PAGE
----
Crash of a Piper PA-31 Navajo Chieftain in Bathurst: 4 killed

Date & Time: Nov 7, 2008 at 2024 LT
Operator:
Registration:
VH-OPC
Flight Phase:
Flight Type:
Survivors:
No
Schedule:
Melbourne-Bathurst-Port Macquarie
MSN:
31-7952082
YOM:
1979
Country:
Region:
Crew on board:
1
Crew fatalities:
Pax on board:
3
Pax fatalities:
Other fatalities:
Total fatalities:
4
Captain / Total flying hours:
2061
Aircraft flight hours:
11000
Circumstances:

The twin engine aircraft crashed shortly after take off from Bathurst airport, outbound for Port Macquarie. The aircraft hit trees and crashed in an open field located 3 km from airport. All 4 occupants were killed. According ATSB, investigation was unable to establish why the aircraft collided with terrain; however, pilot spatial disorientation or pilot incapacitation could not be discounted.

Crash of a Mitsubishi MU-2B-30 Marquise in Bathurst: 1 killed

Date & Time: Nov 7, 1990
Type of aircraft:
Registration:
VH-WMU
Flight Type:
Survivors:
No
Schedule:
Bankstown - Bathurst
MSN:
512
YOM:
1970
Country:
Region:
Crew on board:
1
Crew fatalities:
Pax on board:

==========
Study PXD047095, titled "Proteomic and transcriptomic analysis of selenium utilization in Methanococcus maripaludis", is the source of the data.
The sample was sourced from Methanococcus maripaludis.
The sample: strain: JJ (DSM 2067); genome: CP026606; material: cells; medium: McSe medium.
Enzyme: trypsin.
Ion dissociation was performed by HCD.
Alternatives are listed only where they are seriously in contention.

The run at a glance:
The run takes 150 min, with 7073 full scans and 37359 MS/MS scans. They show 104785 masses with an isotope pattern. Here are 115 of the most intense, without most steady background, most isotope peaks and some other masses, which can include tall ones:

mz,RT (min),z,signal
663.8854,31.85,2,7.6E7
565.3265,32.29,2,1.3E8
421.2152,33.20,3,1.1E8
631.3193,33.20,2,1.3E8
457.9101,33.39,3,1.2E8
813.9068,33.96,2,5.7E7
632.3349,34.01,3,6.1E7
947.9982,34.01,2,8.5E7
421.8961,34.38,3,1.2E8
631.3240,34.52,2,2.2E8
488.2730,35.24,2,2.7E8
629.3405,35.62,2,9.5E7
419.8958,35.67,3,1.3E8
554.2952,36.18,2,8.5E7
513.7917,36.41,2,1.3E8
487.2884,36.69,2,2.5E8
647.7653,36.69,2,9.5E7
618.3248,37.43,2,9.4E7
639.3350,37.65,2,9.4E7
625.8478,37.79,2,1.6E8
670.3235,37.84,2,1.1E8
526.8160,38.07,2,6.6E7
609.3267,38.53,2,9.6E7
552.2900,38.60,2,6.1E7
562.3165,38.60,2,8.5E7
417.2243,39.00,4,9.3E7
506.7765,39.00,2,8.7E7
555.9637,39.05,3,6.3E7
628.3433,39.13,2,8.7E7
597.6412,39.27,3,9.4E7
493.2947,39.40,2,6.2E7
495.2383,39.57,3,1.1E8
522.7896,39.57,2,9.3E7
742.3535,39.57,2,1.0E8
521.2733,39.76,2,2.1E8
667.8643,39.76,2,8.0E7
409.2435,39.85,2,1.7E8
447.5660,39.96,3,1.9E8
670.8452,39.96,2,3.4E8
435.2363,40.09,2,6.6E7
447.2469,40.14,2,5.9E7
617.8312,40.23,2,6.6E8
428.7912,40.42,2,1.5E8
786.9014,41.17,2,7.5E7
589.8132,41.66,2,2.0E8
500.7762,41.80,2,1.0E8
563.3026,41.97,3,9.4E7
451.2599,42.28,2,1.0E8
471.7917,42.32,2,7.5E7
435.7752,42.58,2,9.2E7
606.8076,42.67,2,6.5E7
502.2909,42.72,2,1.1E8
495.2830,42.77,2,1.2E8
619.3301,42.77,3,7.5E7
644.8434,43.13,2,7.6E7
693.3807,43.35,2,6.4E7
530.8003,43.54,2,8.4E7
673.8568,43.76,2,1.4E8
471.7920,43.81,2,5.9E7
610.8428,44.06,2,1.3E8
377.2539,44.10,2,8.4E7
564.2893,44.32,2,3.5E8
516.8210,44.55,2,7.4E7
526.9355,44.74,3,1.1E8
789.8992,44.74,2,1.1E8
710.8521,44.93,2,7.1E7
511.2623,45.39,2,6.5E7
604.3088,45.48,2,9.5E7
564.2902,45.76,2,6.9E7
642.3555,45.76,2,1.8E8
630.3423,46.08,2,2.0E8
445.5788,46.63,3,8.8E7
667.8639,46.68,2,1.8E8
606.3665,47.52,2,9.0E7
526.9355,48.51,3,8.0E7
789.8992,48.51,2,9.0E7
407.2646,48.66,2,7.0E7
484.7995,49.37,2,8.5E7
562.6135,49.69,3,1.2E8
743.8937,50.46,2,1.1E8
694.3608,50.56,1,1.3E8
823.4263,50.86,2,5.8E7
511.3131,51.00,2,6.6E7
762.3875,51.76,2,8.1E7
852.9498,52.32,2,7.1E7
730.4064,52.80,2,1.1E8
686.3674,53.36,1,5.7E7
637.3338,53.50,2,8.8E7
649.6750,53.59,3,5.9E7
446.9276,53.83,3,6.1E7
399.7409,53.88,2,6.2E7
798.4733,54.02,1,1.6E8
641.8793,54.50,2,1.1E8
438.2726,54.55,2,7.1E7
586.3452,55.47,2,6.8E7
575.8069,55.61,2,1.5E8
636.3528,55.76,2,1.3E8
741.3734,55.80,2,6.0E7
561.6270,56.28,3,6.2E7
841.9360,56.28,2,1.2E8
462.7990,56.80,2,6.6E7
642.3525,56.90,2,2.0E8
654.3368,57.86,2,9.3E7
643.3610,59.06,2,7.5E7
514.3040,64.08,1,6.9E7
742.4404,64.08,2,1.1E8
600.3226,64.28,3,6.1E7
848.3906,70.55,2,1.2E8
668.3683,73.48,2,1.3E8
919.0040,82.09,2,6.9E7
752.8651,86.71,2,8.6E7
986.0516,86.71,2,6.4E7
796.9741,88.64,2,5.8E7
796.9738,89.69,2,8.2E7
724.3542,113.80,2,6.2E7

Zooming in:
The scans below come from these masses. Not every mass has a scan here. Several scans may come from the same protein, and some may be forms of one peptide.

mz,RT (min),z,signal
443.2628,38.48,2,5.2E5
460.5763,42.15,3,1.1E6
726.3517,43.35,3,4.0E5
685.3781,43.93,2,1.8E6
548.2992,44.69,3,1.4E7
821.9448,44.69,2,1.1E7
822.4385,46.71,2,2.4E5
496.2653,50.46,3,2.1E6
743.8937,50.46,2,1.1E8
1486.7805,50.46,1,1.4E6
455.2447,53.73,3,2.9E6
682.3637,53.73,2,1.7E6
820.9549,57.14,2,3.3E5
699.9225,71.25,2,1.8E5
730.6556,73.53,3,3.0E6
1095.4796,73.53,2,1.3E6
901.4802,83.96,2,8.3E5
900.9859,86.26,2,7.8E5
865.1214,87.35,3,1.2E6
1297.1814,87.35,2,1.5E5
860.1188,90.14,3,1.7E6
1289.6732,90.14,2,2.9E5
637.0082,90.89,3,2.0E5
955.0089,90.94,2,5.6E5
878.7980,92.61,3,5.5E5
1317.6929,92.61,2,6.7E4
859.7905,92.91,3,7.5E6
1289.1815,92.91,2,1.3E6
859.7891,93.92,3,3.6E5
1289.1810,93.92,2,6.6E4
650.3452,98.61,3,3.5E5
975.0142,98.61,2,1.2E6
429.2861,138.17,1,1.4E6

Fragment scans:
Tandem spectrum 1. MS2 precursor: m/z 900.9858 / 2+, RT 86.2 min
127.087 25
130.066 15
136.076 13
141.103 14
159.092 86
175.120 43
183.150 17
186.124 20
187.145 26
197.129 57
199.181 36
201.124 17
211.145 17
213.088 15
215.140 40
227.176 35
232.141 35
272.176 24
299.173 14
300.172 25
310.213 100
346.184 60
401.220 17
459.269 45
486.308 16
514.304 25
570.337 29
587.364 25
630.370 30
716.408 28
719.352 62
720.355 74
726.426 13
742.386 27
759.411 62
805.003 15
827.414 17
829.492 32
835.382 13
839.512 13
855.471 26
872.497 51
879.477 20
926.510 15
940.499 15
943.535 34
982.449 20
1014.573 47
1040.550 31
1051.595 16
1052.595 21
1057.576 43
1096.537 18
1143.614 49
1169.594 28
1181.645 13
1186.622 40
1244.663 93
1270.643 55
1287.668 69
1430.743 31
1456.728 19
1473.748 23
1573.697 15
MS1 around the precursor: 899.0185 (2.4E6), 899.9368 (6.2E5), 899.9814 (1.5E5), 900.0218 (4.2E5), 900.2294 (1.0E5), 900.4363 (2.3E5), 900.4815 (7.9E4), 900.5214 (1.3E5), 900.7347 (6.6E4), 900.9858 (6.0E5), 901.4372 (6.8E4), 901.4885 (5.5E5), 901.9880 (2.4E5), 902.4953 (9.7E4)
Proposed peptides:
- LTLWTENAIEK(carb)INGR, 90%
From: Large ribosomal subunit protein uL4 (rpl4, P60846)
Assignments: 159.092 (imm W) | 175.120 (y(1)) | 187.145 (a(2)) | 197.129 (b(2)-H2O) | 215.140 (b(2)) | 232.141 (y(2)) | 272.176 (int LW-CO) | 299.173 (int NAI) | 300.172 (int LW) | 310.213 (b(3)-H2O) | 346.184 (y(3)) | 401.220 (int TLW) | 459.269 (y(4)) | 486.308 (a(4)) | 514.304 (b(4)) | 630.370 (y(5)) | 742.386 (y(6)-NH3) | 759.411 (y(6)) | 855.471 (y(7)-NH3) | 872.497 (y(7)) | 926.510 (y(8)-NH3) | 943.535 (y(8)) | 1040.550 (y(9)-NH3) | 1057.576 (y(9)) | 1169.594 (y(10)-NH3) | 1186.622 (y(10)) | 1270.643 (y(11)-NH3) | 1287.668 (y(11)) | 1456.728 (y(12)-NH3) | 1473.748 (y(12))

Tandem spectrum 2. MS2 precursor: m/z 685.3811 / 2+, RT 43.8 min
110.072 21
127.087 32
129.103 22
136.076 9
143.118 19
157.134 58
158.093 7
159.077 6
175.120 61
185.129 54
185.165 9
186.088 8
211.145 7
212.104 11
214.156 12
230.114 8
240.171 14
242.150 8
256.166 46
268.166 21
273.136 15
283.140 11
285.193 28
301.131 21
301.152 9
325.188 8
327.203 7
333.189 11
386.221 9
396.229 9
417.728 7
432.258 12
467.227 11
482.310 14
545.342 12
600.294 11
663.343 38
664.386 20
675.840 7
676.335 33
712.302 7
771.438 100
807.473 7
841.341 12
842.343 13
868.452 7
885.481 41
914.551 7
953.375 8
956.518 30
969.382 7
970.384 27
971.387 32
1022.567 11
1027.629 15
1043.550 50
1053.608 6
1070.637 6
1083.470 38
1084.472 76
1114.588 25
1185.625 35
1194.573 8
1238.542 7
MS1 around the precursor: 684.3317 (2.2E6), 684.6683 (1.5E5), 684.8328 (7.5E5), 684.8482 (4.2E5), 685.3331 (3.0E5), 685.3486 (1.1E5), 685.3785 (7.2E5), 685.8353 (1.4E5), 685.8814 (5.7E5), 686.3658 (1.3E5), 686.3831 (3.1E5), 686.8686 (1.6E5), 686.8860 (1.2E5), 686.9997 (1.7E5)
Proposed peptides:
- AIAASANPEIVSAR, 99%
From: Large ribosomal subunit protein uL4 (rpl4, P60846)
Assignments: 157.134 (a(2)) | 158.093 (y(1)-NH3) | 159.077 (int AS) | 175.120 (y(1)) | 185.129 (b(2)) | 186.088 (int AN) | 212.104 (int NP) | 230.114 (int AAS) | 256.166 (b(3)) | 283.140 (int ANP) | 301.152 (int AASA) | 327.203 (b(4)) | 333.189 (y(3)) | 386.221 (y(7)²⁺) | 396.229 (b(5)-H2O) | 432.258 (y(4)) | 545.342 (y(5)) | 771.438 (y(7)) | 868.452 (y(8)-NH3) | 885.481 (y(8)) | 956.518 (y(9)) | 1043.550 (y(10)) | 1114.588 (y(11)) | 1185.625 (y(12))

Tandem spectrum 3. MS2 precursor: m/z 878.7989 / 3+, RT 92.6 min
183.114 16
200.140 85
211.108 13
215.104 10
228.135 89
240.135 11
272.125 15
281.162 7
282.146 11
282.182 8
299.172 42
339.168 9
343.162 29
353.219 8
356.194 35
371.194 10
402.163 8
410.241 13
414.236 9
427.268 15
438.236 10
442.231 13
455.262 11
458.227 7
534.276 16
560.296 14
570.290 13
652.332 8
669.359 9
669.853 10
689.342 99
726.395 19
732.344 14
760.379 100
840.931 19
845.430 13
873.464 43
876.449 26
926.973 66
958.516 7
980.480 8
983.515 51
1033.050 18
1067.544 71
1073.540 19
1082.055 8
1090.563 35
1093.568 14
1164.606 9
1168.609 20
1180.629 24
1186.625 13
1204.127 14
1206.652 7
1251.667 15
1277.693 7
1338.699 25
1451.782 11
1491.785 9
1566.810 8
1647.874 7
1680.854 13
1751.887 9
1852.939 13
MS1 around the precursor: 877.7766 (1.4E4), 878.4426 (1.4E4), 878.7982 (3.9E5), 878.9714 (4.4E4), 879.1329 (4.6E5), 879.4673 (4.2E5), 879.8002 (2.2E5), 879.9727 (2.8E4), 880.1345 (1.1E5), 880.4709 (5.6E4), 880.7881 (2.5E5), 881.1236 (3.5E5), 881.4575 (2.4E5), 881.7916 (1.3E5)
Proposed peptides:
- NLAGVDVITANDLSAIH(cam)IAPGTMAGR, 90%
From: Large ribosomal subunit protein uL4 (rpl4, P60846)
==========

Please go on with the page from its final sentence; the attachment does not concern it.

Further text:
0
Pax fatalities:
Other fatalities:
Total fatalities:
1
Circumstances:
Crashed on approach in foggy conditions while performing a cargo flight from Bankstown with bank notes on board. The pilot, sole on board, was killed.

Crash of a Fokker F27 Friendship 100 in Bathurst

Date & Time: May 31, 1974 at 1822 LT
Type of aircraft:
Operator:
Registration:
VH-EWL
Survivors:
Yes
Schedule:
Sydney - Orange - Bathurst
MSN:
10344
YOM:
1967
Flight number:
EW752
Country:
Region:
Crew on board:
4
Crew fatalities:
Pax on board:
30
Pax fatalities:
Other fatalities:
Total fatalities:
0
Captain / Total flying hours:
8067
Captain / Total hours on type:
6000.00
Copilot / Total flying hours:
5420
Copilot / Total hours on type:
514
Aircraft flight hours:
17210
Aircraft flight cycles:
20462
Circumstances: